The Great Glen Way is an epic coast-to-coast journey over the Scottish Highlands along the country's greatest geological fault; past world-famous sights, historic remains, and through some of Britain's finest scenery.
Starting from Fort William, in the shadow of Ben Nevis on the southwest coast, the Way travels 79 miles (127 kilometers) along the Great Glen to Inverness on the northeast coast.
The trail travels along the lengths of Loch Lochy and Loch Oich and then climbs above Loch Ness for enchanting views over the most famous loch in the glen.
You can see plenty of wildlife along the Great Glen, including the incredibly rare red squirrel, big birds like buzzard and osprey, three species of deer, as well as salmon leaping upstream to breed in October and November.
The Way affords low-level walking for the most part and paths are well-signposted, well-designed, and maintained to a high standard. As such, it is a good choice for anyone newly into long-distance hiking.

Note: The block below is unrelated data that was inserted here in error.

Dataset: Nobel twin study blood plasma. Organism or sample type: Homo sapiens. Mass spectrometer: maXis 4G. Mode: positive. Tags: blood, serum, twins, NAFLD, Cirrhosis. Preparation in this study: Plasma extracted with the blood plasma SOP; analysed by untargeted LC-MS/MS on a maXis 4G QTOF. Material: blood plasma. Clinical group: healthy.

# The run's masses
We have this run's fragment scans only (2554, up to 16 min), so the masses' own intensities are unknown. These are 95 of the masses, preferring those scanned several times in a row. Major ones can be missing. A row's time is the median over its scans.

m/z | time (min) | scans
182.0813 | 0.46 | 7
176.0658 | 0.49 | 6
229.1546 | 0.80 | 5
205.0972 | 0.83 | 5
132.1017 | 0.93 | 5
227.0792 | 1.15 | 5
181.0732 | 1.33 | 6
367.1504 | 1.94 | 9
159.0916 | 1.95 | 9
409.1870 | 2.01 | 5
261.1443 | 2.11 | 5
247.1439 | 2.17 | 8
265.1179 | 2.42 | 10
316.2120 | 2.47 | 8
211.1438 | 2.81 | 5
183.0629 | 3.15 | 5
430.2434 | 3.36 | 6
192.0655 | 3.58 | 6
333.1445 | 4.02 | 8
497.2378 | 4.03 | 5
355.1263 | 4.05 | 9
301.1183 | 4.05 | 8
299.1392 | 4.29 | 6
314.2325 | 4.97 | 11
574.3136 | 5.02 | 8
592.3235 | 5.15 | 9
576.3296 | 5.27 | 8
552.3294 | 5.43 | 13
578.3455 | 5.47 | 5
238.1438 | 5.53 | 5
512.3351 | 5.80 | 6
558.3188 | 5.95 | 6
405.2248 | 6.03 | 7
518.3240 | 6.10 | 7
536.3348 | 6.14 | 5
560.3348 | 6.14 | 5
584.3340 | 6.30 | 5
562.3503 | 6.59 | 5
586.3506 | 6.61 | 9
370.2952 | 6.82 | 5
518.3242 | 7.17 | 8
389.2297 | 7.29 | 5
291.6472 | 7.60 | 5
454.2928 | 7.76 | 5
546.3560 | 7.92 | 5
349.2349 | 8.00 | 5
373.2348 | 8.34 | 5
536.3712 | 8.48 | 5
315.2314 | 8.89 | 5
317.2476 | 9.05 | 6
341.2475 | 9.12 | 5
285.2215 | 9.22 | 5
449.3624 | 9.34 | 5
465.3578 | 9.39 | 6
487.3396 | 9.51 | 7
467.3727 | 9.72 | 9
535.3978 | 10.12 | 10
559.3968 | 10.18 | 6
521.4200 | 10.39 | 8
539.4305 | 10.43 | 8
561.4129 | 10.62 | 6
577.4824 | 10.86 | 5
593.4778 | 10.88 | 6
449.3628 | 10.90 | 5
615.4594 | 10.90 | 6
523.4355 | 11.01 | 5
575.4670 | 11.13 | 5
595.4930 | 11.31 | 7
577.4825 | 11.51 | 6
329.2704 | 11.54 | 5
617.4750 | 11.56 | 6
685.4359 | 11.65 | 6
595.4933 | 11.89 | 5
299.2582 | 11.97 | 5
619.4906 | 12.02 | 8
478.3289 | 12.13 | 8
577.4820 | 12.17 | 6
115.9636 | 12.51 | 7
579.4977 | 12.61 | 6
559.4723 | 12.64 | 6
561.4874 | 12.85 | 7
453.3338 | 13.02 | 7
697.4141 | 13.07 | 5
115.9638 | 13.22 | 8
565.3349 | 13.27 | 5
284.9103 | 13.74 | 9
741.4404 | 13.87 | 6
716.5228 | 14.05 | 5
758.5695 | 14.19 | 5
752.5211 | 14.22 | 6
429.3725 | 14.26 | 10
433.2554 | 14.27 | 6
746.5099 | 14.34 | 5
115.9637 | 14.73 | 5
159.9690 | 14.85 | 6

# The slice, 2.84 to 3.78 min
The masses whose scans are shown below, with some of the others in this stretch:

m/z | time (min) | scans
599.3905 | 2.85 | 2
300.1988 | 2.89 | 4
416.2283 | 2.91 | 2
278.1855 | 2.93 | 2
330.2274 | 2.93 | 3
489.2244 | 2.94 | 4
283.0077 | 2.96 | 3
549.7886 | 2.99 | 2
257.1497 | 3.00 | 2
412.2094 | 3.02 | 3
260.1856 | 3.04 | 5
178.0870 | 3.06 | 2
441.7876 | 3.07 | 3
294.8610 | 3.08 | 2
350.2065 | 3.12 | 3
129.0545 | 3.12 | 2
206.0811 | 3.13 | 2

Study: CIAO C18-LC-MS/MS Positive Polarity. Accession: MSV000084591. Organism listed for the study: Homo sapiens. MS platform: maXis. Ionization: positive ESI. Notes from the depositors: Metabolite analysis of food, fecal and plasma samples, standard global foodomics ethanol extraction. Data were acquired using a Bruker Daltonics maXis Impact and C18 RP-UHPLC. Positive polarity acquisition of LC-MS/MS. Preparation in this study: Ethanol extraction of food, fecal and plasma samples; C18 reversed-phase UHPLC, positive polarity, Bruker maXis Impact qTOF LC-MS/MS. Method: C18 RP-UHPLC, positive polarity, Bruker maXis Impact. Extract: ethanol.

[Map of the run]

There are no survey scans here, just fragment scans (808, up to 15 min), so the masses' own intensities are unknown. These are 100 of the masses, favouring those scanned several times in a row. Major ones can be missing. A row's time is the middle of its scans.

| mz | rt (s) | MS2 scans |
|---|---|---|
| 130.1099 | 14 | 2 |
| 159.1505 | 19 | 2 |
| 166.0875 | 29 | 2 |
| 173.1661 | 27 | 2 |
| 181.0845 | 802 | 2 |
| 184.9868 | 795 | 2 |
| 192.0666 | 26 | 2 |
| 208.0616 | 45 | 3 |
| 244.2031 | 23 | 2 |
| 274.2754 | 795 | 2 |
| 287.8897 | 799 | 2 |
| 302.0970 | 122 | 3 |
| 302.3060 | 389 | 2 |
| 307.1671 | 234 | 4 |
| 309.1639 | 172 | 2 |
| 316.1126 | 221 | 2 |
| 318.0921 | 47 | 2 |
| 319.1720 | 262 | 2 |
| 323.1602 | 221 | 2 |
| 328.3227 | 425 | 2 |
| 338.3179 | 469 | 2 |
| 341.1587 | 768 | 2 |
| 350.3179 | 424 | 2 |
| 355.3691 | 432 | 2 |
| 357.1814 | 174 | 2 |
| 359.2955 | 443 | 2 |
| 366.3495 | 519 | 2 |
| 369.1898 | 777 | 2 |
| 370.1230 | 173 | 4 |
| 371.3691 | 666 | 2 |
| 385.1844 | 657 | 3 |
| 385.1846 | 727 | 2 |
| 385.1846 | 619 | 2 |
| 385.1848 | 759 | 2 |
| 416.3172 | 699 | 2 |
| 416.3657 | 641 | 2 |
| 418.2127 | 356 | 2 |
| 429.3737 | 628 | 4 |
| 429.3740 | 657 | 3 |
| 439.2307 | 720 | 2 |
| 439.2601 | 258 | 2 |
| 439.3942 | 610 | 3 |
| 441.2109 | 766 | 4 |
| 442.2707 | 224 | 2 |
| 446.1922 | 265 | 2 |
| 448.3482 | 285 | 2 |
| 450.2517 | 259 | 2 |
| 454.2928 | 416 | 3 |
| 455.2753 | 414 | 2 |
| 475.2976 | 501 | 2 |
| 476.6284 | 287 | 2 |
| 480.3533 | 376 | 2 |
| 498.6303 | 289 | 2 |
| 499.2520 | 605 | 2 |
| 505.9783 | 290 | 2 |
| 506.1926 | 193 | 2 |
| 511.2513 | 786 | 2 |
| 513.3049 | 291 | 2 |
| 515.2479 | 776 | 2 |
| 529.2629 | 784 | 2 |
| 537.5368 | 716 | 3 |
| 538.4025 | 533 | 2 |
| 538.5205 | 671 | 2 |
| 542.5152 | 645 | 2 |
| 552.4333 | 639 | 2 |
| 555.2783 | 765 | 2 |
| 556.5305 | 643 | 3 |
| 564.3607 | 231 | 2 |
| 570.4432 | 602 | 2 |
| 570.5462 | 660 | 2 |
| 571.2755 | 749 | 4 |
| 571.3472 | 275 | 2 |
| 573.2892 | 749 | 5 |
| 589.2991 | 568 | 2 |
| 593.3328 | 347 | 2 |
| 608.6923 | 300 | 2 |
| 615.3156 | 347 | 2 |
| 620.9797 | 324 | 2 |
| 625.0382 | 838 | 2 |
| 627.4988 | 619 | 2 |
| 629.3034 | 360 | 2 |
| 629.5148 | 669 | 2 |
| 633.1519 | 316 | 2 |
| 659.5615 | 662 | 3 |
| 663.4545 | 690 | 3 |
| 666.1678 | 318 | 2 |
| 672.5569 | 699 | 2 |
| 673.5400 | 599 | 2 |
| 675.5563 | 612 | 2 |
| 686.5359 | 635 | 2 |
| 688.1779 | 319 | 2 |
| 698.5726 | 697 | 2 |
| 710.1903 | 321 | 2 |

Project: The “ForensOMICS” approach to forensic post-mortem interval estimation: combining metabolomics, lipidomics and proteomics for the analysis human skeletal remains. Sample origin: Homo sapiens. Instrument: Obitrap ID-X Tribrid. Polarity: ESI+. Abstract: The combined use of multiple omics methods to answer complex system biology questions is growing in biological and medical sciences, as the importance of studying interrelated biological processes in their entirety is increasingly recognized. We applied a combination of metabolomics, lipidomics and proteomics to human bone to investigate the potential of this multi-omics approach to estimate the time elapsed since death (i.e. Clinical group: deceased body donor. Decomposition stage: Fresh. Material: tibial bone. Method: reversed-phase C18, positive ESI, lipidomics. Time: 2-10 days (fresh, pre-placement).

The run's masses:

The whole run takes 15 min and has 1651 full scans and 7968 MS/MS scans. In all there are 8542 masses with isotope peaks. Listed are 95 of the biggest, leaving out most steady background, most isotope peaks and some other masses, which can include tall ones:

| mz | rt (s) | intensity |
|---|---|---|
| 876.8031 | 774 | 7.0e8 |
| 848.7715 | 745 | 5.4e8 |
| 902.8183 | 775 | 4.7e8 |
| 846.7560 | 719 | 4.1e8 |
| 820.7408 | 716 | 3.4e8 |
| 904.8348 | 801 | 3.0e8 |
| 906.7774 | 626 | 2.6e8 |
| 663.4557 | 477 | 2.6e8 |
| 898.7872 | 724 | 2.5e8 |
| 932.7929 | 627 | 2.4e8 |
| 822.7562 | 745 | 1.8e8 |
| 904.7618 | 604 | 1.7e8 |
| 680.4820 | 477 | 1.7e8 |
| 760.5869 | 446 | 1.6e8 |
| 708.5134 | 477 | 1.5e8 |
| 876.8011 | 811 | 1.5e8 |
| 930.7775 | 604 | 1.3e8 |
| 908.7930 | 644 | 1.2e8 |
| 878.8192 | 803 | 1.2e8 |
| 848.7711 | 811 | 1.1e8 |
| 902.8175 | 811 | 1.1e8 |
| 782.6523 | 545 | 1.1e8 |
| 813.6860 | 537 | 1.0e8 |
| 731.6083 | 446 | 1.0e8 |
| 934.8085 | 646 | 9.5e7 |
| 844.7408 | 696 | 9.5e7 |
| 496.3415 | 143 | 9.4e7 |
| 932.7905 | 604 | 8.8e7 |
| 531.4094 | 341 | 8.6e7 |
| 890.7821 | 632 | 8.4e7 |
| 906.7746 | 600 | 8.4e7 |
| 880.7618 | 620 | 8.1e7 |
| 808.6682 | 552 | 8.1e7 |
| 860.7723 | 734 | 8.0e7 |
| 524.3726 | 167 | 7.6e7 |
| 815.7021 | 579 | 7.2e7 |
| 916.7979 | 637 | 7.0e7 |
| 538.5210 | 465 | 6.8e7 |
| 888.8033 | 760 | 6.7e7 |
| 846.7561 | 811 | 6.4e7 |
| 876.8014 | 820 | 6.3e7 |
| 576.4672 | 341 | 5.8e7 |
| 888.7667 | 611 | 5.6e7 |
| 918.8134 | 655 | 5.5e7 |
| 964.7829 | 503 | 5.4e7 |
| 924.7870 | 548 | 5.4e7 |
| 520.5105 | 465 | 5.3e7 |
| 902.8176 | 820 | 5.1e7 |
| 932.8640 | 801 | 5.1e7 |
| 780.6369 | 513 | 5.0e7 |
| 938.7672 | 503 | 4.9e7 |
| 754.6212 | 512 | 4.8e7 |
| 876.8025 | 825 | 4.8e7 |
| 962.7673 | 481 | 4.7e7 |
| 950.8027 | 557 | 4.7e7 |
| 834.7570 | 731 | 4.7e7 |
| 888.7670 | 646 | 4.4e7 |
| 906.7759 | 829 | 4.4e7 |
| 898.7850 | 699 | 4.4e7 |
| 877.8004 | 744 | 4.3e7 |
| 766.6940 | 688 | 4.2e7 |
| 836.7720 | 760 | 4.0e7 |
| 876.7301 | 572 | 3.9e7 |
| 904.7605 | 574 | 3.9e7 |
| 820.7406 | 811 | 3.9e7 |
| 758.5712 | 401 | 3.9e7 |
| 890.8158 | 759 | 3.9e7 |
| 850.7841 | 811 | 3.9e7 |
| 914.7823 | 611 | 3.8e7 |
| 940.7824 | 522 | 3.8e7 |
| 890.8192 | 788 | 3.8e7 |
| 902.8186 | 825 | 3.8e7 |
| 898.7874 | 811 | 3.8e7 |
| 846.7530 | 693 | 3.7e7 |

There are a couple of parts where you can opt for a high route or a low route. As you might expect, high routes are more challenging but much more rewarding.
In this Collection, we split the Great Glen Way into five stages from southwest to northeast (the opposite way is of equal merit). Of course, you can split up each stage into as many days as you are comfortable with. You can also walk any single stage, or a couple of stages, in isolation.
Every stage finishes close to accommodation, even if there are only a few options nearby. However, places to stay are not always abundant so it is worth planning in advance and scheduling any rest days accordingly.
If you are planning to arrive by public transport, you can catch a train to Glasgow railway station, which is served by direct trains from London, Manchester, and Birmingham, and has connecting services around the UK. From Glasgow, you can catch a direct train to Fort William.